That’s a real-world concern, but it’s an issue which may well disappear after a test drive. It certainly did for me after spending a week in this Porsche Canada car. Dynamically, the Macan is in a league of its own, and Porsche has priced it as such. And remember, this is a Macan without performance-oriented rubber, without the ceramic composite brakes, electronically controlled dampers, air suspension, torque vectoring, launch control, a Sport Plus button, or a 400-horsepower 3.6L twin-turbo.

Therefore, this may well be the least impressive Macan, and it’s ridiculously impressive.

Timothy Cain is the founder of, which obsesses over the free and frequent publication of U.S. and Canadian auto sales figures.

Timothy Cain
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  • Johnny Canada Johnny Canada on Nov 05, 2014

    "Our tester costs $58,145 (U.S. market pricing including destination)". So you're quoting US Funds if the vehicle was purchased in the United States? Do I have that right? Could you tell us what the Canadian MSRP is? Why is Porsche Canada pricing always a mystery to Canadian TTAC contributors??

  • Voyager Voyager on Nov 16, 2014

    Wanna whine about cargo space, take a bigger, undoubtedly cheaper SUV from another brand. Think of the Macan as a more practical and roomier 2+2 than the 911. The emphasis is on "sports", rather than "utility".

  • 3-On-The-Tree To say your people are total monsters is an unfair statement. You can judge the Japanese government but to say the citizens are culpable or responsible is wrong. That’s like saying every Caucasian person in the U.S is responsible for slavery or the civil rights era of violence and discrimination against African Americans and are benefiting from it. That’s 79 years ago, the average Japanese citizen born during WWII has nothing to do with what happened. Even my Japanese grandmother who was living in Yokohama whose home was firebombed was just trying to survive with 3 kids and a husband fighting in the war. Just like every war the citizens suffer, I saw it in Iraq. You can’t judge the people from the misdeeds of their government, my mom was born after the war, you really think she is responsible for what happened?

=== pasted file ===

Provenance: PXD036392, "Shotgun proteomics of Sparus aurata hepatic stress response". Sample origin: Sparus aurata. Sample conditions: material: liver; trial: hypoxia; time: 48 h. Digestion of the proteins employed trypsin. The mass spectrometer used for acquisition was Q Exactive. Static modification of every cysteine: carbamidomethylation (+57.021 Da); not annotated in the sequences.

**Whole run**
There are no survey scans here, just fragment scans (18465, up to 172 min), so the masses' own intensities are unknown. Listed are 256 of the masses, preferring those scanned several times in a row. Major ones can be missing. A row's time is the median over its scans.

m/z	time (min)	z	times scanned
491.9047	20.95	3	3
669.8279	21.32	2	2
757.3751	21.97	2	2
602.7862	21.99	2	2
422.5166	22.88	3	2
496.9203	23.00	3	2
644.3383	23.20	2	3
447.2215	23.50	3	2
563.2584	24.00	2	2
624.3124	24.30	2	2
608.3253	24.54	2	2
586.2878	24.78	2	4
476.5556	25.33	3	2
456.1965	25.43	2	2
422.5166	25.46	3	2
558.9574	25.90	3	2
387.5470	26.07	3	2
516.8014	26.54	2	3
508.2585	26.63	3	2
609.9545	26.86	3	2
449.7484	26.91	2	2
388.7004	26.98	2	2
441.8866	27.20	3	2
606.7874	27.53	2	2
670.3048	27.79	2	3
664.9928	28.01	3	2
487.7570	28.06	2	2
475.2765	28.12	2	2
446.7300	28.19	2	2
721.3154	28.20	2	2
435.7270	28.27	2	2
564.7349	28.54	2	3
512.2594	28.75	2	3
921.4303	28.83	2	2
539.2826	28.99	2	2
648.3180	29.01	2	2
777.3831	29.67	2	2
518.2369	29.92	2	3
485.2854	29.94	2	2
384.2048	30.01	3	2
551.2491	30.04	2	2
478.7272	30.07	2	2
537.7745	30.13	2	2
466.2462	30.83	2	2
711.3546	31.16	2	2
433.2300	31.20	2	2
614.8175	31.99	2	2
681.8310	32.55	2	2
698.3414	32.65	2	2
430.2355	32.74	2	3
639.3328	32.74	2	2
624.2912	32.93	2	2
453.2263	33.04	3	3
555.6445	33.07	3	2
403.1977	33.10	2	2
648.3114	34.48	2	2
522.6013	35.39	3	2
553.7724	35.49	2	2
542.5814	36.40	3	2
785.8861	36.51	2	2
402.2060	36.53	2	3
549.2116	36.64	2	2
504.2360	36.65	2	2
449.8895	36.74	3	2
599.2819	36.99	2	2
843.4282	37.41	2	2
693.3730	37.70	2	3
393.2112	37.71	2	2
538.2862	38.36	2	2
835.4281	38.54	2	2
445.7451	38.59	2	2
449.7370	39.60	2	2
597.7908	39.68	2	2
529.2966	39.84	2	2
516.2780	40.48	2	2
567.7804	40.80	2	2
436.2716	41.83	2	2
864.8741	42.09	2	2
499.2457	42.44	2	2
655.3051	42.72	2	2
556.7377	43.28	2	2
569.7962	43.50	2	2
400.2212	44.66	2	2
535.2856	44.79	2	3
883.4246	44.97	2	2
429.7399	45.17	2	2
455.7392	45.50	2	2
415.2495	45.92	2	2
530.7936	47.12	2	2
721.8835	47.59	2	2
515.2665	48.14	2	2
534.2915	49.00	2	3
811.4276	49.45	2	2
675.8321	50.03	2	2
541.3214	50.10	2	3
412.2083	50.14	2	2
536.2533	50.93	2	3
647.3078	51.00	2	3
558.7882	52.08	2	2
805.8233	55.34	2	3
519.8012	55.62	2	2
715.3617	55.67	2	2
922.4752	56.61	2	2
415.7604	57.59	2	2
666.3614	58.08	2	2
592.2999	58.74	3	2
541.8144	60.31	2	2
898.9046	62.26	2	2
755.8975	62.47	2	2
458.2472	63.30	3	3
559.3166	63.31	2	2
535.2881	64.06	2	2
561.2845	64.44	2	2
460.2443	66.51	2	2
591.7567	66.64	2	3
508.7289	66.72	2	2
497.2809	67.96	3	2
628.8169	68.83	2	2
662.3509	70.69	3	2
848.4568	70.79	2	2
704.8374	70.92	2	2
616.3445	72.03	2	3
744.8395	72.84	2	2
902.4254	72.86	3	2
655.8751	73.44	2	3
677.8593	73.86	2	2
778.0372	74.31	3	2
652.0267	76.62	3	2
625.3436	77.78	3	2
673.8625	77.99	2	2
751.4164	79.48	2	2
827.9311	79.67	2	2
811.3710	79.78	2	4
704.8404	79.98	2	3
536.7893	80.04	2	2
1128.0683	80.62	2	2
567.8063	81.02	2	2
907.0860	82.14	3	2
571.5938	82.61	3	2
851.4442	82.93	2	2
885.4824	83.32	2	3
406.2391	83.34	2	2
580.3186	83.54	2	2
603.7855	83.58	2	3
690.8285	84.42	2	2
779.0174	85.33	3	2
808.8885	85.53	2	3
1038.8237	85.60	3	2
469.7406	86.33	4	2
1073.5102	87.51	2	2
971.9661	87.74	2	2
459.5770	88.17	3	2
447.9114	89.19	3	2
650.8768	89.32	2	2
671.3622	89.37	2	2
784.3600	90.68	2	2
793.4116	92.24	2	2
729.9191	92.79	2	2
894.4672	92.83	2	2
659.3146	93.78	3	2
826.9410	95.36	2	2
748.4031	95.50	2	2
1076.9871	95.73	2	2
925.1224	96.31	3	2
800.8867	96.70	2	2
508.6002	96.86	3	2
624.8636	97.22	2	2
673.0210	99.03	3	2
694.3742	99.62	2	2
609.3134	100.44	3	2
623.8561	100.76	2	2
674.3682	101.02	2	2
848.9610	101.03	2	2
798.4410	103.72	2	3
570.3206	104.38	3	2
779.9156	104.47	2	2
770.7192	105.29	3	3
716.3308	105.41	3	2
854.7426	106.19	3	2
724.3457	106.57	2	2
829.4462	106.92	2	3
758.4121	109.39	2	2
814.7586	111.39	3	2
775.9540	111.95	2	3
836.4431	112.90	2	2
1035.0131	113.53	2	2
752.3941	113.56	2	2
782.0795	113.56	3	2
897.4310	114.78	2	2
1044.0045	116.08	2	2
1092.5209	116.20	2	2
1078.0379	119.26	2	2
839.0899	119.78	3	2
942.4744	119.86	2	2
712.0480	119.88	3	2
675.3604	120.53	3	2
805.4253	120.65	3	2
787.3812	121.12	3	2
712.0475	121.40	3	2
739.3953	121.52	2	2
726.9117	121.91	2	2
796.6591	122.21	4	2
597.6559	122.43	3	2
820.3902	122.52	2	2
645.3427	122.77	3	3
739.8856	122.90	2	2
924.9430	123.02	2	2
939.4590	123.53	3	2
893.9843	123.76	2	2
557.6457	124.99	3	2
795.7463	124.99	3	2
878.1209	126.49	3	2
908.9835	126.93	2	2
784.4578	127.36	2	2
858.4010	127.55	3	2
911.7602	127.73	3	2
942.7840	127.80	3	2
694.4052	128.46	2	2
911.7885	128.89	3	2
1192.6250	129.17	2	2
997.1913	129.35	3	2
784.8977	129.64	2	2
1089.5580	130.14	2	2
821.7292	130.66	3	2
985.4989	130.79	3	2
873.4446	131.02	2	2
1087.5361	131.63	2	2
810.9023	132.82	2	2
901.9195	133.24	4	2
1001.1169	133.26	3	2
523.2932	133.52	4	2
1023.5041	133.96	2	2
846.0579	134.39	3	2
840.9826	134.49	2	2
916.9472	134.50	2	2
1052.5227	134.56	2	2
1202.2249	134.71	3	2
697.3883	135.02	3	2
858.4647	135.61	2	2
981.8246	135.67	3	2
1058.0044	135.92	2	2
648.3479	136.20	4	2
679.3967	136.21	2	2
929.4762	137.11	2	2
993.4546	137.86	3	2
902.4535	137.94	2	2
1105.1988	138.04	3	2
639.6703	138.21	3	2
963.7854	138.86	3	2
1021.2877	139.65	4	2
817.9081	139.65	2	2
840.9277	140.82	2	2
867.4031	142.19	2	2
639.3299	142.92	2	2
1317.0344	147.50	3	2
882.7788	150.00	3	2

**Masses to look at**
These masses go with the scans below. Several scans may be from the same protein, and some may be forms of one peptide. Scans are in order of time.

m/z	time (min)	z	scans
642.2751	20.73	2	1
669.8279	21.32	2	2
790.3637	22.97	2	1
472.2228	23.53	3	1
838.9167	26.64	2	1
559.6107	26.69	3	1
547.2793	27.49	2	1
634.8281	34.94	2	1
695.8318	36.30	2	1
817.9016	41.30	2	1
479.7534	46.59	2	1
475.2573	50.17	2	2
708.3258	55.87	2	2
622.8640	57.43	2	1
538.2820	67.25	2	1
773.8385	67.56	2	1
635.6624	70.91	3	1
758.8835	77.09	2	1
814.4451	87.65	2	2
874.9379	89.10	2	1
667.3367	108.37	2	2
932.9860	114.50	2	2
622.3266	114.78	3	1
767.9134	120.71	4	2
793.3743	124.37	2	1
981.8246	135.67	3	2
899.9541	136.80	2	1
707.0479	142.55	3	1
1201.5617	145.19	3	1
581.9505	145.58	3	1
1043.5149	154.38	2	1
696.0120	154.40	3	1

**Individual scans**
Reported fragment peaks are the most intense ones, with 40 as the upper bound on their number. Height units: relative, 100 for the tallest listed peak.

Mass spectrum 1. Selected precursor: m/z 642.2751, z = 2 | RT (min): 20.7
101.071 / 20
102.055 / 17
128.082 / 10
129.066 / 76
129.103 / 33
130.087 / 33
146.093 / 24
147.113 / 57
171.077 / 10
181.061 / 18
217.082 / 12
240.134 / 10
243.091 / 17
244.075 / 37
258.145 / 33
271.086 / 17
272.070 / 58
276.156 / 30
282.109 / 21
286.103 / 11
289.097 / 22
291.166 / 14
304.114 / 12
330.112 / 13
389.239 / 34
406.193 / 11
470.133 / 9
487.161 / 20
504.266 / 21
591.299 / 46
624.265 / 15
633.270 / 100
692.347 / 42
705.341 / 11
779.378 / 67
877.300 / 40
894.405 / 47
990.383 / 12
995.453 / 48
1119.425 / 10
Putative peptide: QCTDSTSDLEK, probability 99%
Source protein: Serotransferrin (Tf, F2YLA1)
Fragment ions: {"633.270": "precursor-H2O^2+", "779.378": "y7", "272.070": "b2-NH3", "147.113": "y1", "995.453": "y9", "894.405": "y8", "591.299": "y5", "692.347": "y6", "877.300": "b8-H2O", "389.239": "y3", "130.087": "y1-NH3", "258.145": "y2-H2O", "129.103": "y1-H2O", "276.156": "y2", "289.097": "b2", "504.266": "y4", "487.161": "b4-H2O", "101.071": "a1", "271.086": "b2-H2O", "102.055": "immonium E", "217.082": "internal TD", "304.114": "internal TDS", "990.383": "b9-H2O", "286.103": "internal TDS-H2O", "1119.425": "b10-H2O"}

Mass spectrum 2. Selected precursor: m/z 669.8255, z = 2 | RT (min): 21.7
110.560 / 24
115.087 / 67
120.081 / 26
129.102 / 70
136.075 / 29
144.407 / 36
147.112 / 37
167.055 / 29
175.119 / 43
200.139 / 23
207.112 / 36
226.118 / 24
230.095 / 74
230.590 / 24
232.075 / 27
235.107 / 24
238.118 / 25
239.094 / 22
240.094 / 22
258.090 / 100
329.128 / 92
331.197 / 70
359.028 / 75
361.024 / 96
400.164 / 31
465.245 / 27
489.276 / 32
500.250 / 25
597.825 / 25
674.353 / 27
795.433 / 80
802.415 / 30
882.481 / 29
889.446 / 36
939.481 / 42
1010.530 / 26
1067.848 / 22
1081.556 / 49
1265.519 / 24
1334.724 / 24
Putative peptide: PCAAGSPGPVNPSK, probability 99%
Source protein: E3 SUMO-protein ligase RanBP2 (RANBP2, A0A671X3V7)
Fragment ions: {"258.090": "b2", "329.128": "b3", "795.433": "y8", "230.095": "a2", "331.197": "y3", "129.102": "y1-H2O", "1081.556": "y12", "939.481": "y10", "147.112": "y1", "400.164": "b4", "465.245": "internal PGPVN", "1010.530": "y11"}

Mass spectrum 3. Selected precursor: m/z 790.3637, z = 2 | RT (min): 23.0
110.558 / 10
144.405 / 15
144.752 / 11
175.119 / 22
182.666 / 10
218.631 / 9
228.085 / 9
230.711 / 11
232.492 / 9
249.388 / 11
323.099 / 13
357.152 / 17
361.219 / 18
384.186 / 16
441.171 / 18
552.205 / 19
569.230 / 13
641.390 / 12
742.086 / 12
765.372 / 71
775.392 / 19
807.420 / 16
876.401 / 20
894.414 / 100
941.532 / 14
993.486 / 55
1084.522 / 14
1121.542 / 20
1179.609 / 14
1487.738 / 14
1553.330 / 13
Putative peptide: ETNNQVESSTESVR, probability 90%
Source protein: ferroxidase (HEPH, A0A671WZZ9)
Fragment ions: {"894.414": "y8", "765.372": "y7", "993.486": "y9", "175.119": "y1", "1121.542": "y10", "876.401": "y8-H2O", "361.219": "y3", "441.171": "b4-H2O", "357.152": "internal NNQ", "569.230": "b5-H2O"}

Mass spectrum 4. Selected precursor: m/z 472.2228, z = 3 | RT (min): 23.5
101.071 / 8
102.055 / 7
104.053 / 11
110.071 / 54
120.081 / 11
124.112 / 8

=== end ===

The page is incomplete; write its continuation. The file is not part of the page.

• Irvingklaws Was a must have for my wife's new car. After years of windshield mounts, trying to keep the sun off the phone, wires running across the dash,'s been a welcome upgrade. Don't have it in my current (old) car, just a stock stereo with the aforementioned windshield phone mount and wires...which is fine enough for me. But if I upgrade the radio with an aftermarket unit, the first thing I'm looking for, after separate volume and tuning KNOBS, is Carplay. Note, I've yet to find an aftermarket head unit meeting these basic qualifications. The infotainment in my '17 GTI had both of these and was near perfect, I'd be happy with that unit in any car.
  • Haze3 Near must have... car guy make car, software guy make software THAT I CAN USE EVERYWHERE and not just on some specific brand of truck/car/suv.
  • Wolfwagen If there is no Rust or rot this would be a good buy when MB craftsmanship and engineering meant something. While I prefer the 500 or 560 for the larger engine, this is good
  • Wolfwagen Tim, Now you should ask the B&B who we want to succeed and why. You could limit it to EV or non- North American MFGs.